The Cambridge History of English and American Literature in 18 Volumes (1907–21).
Volume XIV. The Victorian Age, Part Two.

VIII. The Literature of Science

§ 13. Sir George Stokes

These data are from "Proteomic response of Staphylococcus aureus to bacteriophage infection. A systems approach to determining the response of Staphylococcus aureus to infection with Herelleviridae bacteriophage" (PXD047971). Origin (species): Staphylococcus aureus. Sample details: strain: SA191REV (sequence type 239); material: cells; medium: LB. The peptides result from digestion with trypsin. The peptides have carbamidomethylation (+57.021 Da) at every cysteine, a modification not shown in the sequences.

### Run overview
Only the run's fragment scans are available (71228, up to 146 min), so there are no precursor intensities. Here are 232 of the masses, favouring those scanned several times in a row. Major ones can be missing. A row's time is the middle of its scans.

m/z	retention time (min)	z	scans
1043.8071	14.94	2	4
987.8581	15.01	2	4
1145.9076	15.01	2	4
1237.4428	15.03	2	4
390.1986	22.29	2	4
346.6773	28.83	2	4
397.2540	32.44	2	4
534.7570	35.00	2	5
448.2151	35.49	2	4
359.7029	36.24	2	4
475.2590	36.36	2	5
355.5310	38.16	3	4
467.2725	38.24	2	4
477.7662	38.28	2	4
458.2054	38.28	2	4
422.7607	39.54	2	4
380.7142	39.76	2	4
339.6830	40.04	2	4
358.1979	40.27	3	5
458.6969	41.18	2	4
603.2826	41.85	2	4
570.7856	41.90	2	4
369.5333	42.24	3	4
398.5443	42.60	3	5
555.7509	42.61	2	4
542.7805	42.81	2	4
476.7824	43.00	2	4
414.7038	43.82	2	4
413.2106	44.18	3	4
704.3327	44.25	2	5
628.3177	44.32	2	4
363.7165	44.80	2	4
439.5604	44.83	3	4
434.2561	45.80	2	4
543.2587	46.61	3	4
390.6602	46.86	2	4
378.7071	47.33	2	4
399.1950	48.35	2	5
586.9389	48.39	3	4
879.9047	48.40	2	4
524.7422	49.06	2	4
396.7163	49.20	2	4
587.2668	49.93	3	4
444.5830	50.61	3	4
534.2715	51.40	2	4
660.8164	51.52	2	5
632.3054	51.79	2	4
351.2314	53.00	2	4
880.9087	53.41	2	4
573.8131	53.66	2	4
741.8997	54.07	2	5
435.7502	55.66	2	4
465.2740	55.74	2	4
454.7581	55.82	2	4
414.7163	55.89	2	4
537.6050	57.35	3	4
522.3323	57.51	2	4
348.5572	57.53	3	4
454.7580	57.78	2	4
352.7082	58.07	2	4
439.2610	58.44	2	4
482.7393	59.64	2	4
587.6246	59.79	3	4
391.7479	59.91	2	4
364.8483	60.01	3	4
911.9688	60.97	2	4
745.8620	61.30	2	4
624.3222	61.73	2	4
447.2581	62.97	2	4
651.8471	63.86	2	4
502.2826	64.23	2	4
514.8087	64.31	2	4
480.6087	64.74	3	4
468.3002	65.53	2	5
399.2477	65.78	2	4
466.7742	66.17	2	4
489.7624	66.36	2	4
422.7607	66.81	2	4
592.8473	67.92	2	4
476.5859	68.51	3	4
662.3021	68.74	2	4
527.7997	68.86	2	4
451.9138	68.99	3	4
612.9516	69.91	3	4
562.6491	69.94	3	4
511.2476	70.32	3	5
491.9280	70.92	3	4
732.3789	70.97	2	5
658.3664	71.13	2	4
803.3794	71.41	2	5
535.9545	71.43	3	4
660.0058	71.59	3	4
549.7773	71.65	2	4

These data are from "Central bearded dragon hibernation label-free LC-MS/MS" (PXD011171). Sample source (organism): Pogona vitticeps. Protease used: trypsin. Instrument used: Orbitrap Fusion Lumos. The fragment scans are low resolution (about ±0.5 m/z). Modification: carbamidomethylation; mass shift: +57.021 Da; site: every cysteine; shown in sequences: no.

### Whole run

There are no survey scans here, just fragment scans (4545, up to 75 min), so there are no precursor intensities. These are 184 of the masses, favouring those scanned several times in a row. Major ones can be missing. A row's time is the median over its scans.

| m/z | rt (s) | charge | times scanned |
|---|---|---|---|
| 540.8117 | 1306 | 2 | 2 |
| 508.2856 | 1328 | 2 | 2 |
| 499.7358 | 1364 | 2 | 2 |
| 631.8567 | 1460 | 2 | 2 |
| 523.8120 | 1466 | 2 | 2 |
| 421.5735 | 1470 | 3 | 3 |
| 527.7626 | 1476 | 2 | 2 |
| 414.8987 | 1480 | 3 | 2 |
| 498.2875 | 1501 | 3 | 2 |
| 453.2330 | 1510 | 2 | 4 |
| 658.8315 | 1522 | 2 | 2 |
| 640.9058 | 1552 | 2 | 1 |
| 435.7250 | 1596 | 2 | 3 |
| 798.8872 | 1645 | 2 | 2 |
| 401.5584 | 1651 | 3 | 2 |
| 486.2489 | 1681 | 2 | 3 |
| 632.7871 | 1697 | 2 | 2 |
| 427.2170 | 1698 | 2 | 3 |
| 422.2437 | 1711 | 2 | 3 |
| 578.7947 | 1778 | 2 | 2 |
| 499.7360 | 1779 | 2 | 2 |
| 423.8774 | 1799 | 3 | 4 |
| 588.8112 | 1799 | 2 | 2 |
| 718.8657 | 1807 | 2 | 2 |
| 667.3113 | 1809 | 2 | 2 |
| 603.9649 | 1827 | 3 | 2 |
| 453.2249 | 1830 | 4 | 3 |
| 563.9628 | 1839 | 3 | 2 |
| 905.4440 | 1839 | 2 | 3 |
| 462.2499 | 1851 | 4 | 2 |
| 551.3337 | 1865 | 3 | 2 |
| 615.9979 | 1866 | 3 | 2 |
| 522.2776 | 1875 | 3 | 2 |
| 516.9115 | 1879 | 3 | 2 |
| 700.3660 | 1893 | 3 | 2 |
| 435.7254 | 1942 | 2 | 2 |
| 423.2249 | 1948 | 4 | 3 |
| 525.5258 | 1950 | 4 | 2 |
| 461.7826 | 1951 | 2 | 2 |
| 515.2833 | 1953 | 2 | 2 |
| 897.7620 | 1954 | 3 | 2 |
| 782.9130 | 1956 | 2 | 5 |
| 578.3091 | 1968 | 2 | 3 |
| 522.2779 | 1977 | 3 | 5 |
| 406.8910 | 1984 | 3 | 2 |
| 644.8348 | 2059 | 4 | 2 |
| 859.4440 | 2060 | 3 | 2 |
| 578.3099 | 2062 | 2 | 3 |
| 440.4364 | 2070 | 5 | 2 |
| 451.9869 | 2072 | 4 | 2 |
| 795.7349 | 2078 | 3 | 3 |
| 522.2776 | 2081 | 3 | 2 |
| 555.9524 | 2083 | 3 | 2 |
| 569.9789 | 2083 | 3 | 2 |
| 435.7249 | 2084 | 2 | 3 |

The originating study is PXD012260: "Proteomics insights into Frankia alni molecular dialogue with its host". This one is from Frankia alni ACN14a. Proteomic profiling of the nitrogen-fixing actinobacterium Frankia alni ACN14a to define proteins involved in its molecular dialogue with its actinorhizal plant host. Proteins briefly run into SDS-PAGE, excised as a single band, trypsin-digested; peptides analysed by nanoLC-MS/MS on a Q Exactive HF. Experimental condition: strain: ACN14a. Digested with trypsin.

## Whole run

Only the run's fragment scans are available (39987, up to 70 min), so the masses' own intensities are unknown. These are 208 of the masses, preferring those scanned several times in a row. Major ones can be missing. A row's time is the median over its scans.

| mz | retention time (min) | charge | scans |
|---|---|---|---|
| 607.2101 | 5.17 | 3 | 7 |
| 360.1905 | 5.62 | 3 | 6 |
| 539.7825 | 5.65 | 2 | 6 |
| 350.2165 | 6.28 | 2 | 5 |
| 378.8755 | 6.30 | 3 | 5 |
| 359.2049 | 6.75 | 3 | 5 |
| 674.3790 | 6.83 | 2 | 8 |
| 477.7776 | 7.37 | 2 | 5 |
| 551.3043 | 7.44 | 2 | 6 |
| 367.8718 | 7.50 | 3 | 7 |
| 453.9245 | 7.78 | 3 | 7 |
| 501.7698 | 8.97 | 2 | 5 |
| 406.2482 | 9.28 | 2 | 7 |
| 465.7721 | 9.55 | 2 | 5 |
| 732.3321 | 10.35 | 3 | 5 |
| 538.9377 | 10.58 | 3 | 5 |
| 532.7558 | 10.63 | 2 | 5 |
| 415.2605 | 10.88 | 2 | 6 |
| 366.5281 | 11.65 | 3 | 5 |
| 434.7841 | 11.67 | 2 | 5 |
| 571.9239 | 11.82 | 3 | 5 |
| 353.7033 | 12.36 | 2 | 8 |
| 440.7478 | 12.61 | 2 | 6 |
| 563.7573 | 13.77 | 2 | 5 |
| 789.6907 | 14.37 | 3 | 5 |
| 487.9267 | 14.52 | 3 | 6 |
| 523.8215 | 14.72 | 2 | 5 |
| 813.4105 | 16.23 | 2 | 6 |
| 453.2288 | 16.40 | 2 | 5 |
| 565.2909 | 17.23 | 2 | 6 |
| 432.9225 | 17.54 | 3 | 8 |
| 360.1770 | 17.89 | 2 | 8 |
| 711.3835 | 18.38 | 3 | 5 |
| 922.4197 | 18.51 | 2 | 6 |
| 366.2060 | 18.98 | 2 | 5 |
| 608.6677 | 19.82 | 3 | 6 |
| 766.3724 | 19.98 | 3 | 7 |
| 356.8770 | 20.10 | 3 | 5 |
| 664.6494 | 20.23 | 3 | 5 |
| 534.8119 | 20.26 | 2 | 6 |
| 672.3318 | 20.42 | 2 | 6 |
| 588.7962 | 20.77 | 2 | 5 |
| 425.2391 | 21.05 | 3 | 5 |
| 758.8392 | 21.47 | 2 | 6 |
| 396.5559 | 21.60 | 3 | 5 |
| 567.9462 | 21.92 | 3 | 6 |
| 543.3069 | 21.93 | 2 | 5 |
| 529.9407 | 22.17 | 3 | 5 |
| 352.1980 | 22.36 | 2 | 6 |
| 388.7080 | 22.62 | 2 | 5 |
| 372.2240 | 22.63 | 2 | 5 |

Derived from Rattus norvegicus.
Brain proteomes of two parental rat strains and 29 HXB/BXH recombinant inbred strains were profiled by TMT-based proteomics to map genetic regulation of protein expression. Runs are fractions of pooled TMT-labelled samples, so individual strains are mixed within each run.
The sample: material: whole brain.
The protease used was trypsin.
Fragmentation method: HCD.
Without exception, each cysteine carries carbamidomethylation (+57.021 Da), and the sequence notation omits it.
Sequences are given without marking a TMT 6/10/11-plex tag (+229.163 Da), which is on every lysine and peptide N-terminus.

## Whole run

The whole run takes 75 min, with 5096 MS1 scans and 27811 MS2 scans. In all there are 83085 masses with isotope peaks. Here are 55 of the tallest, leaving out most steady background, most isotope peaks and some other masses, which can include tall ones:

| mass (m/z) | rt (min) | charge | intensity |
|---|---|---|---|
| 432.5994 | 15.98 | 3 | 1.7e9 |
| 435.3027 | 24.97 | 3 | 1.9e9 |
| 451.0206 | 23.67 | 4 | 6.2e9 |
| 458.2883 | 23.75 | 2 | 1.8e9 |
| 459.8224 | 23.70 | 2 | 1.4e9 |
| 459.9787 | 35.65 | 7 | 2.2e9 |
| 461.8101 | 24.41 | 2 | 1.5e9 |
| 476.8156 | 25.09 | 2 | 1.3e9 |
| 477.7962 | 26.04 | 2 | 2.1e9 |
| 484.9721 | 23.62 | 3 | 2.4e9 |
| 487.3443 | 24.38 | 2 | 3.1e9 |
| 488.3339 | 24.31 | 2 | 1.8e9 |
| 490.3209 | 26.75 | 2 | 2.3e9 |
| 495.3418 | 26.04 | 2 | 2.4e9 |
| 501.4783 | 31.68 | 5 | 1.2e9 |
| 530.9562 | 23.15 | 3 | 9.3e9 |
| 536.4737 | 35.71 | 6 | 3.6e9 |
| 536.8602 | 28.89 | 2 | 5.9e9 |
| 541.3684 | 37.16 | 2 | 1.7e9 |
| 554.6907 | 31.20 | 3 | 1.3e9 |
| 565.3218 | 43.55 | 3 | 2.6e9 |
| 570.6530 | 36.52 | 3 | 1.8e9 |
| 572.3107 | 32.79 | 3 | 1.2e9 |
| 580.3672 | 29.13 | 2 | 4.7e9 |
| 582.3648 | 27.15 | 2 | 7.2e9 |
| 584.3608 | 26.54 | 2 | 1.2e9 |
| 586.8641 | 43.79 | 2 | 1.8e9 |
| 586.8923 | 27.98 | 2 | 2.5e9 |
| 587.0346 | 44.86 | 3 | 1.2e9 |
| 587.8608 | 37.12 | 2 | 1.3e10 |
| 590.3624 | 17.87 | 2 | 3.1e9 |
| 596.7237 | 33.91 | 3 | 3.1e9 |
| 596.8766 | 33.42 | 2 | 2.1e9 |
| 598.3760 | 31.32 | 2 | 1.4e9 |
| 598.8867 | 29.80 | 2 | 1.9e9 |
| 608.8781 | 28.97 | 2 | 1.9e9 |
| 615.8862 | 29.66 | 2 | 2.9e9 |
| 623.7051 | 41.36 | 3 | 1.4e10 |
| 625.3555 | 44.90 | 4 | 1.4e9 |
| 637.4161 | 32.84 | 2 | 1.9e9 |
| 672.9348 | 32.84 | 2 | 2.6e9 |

(Sir) George Gabriel Stokes spent his life at Cambridge, where he held the Lucasian chair for over half a century. Through his long tenure of the secretaryship of the Royal society, he acted as the friend and guide of innumerable young authors, for, by virtue of his office, he saw the manuscripts of all papers on mathematics and physics, and freely placed at the disposal of the writers his unrivalled knowledge of physics and mathematics: thus, a considerable proportion of his work appears under the names of other writers. He began his scientific career under the influence of Green’s writings. It is difficult to describe his researches in general terms. The most important of them are concerned with optics, hydrodynamics and geodesy. In optics, he was mainly responsible for the explanation of fluorescence, and only just missed being the first to propound the true explanation of Fraunhofer’s lines; he subjected diffraction to mathematical analysis; in hydrodynamics, we owe to him the modern theory of viscous fluids, and he wrote on the properties and constitution of the ether. His work in pure mathematics, expecially on the convergence of series, was also of importance. Stokes was an excellent man of affairs—he sat for a time in the house of commons—but his gift of silence prevented his exercising among strangers the full influence which his abilities deserved. He was the intimate friend of Kelvin and Maxwell, and to his deliberate judgment on scientific matters Kelvin always yielded.